Free for the First Time
Bessie Smith was a slave cotton picker from the fields of Alabama who never knew freedom when she was alive. When she passed away, she was free for the first time. At the end of the seance, Dr. Marshal, one of Leslie Flint's guides on the other side, comes through to explain that Bessie sounds like an illiterate slave from the South because she took on her Earth personality when she came to speak to the circle. However, she actually is a very advanced soul, now far from the Earth plane. He cautions that we on the Earth plane must be cautious about judging those who come through based on their speech and mannerisms; they are all lowering their vibrations to what they were when they were on the Earth plane.
In the seance, Bessie says she had a hard life, but has no regrets now. She is "teaching the wee ones" in her own school on the other side. When she passed over, she was very happy to be free because she had worked as a slave in the cotton fields for 45 years, her entire life. The owners were "pretty kind," she said.
When she crossed over, she was met by her "mammy," "pappy," brothers and sisters. She says,
I was so surprised I had got no wings! I sure did! When I realized where I was I felt behind my back, and I hadn't got no wings at all, you know! I didn't know what to think. I could see all them other people all around me, and no one had wings! And I thought well, am I in Heaven? Because no one's got no wings here? But I realized then that you don't have wings there. But I was always taught, you know, that when you went to Heaven you had great big wings, and the better you was, the bigger your wings was.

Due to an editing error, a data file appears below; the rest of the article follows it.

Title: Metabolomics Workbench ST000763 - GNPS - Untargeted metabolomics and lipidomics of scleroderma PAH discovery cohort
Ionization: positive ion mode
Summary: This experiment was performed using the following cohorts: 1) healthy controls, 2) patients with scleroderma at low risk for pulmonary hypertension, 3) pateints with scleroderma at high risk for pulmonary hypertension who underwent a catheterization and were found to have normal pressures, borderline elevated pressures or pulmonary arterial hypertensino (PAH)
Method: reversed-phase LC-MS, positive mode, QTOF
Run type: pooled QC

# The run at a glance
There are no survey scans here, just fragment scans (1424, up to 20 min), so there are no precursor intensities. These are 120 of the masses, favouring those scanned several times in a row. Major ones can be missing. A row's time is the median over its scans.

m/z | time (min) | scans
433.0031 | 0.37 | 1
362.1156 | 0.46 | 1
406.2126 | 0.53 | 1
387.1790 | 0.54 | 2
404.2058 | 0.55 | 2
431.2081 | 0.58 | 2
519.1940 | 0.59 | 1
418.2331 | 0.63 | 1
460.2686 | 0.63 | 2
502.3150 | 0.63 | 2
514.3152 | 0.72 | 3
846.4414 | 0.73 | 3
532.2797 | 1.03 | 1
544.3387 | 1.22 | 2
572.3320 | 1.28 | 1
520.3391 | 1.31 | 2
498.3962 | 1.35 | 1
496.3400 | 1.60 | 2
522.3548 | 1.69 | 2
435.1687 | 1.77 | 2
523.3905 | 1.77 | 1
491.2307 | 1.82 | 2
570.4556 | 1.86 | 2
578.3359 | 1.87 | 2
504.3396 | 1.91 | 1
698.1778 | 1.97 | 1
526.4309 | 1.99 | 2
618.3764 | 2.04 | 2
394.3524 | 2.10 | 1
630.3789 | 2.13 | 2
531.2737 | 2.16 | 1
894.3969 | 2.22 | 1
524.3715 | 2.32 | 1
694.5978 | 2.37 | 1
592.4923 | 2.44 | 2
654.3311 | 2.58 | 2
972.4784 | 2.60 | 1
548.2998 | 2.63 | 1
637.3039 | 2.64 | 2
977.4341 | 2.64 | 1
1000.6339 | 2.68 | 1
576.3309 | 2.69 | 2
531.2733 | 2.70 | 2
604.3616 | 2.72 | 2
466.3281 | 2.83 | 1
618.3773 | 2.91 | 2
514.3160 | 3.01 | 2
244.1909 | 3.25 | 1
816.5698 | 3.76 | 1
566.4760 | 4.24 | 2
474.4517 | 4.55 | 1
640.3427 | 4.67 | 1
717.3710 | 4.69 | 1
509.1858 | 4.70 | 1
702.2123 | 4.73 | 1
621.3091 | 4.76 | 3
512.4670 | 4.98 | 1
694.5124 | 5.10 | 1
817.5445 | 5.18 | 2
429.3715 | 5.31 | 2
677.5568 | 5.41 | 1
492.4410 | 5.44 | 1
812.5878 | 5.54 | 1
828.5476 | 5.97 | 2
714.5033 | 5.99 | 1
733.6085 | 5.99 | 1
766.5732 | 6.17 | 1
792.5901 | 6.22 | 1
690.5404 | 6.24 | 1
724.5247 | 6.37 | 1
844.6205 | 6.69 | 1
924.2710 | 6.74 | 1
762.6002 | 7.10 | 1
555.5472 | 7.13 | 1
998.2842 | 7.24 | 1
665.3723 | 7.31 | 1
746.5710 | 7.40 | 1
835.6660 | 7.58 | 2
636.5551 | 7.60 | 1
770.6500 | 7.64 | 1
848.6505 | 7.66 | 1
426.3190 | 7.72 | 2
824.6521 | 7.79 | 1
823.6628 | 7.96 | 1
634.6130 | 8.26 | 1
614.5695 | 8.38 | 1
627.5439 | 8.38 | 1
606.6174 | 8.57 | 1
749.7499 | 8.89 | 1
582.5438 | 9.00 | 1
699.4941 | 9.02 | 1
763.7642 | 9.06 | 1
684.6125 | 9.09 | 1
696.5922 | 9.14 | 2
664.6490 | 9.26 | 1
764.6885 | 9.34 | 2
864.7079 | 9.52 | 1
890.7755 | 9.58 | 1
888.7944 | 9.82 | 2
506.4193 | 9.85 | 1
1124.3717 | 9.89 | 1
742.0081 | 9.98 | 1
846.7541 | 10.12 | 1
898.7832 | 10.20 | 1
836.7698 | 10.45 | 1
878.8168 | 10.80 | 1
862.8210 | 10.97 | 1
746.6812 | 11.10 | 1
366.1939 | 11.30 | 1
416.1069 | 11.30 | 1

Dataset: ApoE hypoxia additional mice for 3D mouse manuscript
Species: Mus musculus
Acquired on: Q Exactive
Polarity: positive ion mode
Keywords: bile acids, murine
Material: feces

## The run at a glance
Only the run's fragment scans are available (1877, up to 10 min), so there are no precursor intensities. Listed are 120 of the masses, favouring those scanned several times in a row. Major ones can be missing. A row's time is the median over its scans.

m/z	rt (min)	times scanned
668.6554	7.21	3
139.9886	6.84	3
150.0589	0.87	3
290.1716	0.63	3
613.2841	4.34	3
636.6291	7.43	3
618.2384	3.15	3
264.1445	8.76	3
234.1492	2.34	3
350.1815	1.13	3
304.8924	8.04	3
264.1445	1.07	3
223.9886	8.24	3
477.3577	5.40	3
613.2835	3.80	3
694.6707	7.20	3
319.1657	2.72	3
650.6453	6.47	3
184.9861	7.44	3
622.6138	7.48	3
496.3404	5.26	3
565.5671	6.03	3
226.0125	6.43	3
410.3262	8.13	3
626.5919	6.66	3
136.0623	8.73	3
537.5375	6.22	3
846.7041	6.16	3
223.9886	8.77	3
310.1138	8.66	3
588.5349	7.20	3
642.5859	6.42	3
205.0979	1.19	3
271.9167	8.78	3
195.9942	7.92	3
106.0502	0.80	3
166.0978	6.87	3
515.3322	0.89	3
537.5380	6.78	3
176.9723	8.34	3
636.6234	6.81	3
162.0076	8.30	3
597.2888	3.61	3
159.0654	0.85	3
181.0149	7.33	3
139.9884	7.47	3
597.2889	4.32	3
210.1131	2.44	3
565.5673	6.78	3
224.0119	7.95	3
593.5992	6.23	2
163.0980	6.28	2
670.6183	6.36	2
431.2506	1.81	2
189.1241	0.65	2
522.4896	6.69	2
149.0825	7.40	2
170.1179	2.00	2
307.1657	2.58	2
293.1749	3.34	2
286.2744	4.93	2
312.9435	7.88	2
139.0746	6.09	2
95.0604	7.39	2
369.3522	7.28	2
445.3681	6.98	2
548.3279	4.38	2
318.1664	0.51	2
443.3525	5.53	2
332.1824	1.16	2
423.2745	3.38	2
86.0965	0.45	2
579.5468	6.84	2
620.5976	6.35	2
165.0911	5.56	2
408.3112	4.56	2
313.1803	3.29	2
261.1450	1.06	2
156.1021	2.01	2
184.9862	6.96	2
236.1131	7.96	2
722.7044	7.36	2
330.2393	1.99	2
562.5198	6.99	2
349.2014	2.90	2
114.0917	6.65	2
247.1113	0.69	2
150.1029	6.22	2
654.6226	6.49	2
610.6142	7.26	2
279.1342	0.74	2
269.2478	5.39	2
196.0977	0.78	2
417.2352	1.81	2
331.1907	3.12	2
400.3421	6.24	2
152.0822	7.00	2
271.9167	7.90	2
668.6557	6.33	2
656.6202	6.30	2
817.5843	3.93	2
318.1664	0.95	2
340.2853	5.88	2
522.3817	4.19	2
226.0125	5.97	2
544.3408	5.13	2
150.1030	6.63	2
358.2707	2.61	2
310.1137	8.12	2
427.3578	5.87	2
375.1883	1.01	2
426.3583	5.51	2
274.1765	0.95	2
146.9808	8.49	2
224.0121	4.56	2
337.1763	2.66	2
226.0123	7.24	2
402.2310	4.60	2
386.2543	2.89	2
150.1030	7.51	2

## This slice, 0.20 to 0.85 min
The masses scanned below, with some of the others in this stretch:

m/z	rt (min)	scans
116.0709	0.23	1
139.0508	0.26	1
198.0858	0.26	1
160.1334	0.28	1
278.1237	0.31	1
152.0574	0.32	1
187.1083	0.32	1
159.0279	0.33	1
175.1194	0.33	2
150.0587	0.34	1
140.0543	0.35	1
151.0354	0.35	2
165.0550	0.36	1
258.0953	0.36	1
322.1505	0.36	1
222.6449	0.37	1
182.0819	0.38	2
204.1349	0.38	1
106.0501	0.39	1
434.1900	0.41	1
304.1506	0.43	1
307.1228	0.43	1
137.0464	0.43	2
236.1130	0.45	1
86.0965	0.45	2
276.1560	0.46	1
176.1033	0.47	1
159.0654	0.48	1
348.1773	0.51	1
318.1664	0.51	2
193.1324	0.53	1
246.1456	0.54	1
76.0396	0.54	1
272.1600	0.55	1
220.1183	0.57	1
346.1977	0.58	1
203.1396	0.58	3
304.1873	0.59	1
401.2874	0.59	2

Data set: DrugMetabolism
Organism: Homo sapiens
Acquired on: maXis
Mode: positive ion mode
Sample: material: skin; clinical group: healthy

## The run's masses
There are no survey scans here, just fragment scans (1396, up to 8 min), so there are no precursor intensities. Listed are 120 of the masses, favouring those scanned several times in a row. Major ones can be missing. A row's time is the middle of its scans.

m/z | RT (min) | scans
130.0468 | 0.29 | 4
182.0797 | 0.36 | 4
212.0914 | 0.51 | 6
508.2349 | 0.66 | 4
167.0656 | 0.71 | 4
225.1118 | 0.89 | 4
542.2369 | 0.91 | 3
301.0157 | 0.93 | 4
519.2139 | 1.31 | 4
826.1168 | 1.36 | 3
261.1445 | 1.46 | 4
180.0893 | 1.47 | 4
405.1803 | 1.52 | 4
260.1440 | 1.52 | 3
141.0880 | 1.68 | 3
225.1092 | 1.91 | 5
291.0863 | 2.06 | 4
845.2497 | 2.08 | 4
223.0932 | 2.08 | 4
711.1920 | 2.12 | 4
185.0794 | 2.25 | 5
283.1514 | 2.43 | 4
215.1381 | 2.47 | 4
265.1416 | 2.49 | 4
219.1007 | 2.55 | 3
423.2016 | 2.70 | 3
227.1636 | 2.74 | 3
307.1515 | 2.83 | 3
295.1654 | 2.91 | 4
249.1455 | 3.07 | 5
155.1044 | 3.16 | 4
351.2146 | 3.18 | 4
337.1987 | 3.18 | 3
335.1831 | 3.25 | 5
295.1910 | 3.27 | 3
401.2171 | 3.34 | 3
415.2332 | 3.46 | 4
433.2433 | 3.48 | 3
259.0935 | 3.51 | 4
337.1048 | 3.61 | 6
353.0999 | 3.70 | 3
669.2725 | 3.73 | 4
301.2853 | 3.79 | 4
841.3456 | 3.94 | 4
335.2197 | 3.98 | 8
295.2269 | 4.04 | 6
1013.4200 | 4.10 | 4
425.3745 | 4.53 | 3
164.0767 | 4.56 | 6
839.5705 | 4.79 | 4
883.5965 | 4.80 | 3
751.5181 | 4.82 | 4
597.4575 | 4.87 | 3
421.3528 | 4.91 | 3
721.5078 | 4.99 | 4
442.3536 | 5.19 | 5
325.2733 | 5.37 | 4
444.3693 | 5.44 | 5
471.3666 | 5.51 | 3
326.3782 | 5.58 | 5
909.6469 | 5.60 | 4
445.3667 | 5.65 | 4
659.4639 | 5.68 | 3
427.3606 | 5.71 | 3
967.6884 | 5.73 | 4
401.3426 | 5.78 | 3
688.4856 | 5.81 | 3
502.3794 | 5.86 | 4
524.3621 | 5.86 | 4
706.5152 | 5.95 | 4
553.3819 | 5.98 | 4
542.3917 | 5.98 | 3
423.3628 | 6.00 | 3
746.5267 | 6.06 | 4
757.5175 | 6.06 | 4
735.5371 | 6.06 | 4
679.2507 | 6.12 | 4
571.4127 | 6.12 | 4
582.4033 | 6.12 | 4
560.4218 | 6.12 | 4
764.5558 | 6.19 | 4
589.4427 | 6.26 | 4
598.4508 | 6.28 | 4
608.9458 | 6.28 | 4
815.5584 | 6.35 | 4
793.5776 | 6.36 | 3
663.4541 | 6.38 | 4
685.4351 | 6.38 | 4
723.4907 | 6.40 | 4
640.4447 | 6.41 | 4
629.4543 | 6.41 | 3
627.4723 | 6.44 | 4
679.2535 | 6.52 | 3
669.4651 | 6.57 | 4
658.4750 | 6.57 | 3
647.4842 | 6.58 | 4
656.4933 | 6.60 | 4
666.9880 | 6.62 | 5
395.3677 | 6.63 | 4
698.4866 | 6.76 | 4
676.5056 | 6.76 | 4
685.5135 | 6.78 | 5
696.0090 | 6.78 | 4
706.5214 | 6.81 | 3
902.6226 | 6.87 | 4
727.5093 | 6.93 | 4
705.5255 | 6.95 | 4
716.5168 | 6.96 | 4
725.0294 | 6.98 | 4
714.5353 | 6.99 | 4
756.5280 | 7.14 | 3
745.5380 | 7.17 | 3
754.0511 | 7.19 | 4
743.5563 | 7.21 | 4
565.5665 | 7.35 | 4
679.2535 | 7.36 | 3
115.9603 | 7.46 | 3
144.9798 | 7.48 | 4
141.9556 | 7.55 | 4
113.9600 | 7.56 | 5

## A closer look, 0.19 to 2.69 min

However, she was relieved to see that she wasn't in the other place.
Bessie says she knows about the work the Leslie Flint circle was doing. She says that George Woods is well known on the other side.
She is very proud of her clothing. She has a pretty blue dress that goes down to her feet. She made it herself. She has a beautiful headdress, with a star right in the middle of it, made for her because she earned it.
Bessie says that she is now living in a "wee place," a beautiful house with lovely scenery. She's there with her mother, father, brothers, and sisters. She says she'll be pleased to show them her place when they cross over. The world is like it was down South.
There are many animals there. She says she has a big "puss" (cat):
I calls her Matilda, that's what I calls her. I calls her so because she's a beautiful girl. She was a big cat when she was on your side, but she's three or four times bigger over here. . . . I guess it is love that makes her that big, you know. I talk to her. She talks to me too! But she don't talk with her mouth; she talks with her mind, and I knows what that girl thinks. We's inseparable, we is.
She says there are birds, but the birds aren't afraid of the cats.
She is quite proud that her hair is straight now. The white people on Earth had straight hair, but hers was "all frizzed up." Now she has straight hair and is very happy about that.
She says when George Woods crosses over, he'll be very happy. Bessie predicts that Betty Greene will have to do without George when he crosses over. However, that wasn't what happened. Betty Greene passed away in 1975 and George Woods continued the work until 1983.